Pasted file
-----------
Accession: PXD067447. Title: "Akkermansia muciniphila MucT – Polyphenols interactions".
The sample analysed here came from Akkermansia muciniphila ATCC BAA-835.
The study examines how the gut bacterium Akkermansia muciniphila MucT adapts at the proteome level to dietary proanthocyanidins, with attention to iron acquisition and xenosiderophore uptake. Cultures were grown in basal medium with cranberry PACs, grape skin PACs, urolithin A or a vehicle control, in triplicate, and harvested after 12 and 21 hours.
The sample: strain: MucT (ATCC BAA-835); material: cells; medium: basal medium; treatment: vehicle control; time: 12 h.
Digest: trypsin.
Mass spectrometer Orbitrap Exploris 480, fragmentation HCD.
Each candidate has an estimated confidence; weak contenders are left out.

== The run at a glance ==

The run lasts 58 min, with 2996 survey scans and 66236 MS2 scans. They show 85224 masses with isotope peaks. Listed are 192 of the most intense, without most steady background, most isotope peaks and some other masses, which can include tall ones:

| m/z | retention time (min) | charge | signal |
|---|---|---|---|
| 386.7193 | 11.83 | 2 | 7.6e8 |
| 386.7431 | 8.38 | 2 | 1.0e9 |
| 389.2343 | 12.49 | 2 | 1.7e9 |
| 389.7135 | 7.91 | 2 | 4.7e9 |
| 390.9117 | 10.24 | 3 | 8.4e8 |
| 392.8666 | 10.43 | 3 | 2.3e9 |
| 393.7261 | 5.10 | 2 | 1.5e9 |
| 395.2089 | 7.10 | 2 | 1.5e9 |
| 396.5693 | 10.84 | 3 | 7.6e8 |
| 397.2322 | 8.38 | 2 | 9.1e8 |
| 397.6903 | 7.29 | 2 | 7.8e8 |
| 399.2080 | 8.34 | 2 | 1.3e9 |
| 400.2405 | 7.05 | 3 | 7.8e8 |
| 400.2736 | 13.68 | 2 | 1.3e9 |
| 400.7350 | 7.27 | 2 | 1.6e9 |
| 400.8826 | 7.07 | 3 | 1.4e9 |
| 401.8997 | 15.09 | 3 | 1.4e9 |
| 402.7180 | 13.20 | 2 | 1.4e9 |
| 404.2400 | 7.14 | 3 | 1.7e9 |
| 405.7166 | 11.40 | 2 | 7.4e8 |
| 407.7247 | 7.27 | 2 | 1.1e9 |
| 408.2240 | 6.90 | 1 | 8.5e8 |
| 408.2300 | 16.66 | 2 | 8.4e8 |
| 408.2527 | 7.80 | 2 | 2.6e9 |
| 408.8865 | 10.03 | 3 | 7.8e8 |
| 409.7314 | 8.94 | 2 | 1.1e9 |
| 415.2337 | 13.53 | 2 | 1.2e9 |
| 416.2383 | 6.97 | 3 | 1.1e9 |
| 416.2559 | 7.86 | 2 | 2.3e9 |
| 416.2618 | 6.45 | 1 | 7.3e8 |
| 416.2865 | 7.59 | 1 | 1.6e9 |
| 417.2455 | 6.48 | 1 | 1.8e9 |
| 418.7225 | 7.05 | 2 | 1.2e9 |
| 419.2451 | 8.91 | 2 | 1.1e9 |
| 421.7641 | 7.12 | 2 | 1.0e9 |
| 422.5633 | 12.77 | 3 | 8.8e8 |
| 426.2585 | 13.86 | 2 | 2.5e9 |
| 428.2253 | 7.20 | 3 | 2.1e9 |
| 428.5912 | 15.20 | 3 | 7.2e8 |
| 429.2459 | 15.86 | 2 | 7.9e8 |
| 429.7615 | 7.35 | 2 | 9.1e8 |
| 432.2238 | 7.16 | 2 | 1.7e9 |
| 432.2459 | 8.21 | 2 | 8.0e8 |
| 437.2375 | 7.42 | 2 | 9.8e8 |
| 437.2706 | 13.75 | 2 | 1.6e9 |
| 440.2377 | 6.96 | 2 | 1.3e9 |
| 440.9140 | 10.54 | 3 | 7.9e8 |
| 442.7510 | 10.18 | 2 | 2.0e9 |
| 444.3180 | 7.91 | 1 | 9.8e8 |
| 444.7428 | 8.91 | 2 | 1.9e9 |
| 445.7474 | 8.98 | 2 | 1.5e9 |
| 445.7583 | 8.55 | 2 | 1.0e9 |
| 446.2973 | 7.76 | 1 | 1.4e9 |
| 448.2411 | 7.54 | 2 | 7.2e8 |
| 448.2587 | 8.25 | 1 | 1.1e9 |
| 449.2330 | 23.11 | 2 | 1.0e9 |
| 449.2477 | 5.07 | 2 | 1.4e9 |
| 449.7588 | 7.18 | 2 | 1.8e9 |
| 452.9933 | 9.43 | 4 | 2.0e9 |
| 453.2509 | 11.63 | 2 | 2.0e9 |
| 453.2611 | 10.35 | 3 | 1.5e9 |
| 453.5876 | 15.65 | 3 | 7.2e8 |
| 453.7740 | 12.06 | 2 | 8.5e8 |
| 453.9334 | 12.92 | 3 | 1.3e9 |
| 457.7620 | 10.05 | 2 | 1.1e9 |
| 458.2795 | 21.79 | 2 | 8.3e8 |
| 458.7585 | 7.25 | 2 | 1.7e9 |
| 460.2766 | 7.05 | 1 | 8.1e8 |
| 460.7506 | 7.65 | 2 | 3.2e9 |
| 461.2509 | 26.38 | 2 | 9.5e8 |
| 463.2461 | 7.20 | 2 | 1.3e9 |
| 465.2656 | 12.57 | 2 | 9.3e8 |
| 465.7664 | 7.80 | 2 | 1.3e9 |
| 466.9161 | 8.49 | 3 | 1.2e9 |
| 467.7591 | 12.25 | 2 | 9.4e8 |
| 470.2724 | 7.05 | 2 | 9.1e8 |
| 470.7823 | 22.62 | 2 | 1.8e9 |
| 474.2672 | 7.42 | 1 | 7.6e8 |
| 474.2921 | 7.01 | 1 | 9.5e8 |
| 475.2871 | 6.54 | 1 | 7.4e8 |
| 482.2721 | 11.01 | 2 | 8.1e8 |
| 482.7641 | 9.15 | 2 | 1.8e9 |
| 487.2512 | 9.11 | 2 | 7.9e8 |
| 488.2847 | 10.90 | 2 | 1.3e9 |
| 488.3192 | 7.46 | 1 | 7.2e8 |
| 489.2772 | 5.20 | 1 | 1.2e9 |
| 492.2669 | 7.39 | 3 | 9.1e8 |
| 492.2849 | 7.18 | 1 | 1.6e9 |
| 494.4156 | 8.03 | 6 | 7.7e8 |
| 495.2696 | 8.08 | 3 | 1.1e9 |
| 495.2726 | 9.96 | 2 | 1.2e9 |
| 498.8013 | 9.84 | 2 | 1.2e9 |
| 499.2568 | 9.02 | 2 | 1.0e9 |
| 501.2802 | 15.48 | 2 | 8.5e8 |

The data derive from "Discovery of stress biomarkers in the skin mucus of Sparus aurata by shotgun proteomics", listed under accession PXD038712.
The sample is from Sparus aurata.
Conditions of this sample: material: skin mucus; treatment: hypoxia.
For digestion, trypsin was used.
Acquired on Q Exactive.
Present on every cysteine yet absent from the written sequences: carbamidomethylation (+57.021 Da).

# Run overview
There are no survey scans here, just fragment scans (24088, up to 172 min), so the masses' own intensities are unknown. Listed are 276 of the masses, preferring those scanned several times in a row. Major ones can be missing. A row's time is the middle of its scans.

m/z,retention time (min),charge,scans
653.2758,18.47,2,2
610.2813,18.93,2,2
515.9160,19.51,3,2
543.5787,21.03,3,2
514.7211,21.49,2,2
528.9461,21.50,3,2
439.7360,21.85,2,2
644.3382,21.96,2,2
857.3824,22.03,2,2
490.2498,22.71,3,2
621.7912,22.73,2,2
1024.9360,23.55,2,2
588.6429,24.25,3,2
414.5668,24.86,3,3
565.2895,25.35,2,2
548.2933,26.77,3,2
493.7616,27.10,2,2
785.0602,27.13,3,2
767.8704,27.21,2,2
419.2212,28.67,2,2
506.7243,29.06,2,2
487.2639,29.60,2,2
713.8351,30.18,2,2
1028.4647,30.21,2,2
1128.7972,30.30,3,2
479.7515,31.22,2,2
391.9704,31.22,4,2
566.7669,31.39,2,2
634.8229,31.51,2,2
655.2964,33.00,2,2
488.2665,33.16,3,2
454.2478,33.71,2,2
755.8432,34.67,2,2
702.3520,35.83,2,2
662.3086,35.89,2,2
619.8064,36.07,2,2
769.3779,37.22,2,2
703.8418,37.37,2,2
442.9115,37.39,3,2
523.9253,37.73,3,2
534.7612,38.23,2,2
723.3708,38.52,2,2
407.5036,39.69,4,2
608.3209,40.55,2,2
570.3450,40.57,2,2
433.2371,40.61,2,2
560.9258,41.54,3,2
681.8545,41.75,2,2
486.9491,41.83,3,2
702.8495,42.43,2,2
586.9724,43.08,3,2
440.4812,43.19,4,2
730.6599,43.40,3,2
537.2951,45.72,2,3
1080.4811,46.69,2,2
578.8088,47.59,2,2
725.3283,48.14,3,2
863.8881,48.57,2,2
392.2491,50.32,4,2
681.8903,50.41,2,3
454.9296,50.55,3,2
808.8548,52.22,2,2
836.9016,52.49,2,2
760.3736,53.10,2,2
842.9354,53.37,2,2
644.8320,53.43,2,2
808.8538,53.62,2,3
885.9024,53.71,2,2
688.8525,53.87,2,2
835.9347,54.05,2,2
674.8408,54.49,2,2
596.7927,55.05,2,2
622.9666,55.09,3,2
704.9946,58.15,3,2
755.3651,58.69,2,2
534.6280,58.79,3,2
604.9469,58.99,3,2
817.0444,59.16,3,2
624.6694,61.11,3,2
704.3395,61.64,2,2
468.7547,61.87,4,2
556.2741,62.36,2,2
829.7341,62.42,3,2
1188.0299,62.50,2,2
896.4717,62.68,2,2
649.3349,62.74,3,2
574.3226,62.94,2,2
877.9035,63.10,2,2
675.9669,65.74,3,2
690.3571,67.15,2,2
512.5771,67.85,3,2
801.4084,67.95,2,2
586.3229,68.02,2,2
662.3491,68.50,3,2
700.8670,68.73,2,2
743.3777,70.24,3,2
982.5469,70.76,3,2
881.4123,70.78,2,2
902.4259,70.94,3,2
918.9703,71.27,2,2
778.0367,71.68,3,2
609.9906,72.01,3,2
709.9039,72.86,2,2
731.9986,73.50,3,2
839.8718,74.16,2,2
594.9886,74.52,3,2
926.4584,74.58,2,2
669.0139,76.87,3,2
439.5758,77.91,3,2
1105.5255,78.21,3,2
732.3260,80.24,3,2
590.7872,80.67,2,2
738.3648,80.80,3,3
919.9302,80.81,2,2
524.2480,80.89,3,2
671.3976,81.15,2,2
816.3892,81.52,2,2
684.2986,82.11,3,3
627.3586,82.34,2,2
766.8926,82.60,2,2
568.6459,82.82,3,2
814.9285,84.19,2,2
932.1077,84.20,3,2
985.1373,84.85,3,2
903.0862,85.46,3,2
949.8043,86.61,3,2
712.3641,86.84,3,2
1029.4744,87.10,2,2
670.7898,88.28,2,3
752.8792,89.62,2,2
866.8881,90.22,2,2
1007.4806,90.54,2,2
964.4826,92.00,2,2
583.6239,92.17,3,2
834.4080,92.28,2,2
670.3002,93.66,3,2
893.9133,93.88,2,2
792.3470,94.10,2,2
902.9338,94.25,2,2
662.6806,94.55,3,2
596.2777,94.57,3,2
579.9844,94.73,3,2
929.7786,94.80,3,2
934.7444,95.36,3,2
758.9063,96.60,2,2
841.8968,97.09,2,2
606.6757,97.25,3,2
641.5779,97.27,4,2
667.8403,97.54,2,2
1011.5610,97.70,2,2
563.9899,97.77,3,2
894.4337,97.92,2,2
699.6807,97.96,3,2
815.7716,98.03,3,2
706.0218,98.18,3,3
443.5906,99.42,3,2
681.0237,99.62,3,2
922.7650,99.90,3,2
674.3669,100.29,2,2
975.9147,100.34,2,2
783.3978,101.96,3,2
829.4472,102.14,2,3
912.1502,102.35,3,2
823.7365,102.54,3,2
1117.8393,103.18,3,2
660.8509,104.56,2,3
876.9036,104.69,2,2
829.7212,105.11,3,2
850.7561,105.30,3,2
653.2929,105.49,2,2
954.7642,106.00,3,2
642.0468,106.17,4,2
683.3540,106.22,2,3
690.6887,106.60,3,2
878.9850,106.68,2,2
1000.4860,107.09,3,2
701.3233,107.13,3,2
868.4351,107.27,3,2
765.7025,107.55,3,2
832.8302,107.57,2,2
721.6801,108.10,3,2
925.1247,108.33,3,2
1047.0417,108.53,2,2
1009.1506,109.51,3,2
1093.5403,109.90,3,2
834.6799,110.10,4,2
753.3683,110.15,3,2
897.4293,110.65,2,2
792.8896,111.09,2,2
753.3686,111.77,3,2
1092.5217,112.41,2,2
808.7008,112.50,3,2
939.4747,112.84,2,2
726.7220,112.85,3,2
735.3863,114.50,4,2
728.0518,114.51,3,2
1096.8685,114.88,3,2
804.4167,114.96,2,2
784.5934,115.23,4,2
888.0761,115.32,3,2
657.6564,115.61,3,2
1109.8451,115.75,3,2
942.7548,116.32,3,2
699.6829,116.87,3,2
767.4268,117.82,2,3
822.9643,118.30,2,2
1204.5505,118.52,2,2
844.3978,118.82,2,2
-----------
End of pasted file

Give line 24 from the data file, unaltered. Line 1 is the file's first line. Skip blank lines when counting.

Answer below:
| 400.2405 | 7.05 | 3 | 7.8e8 |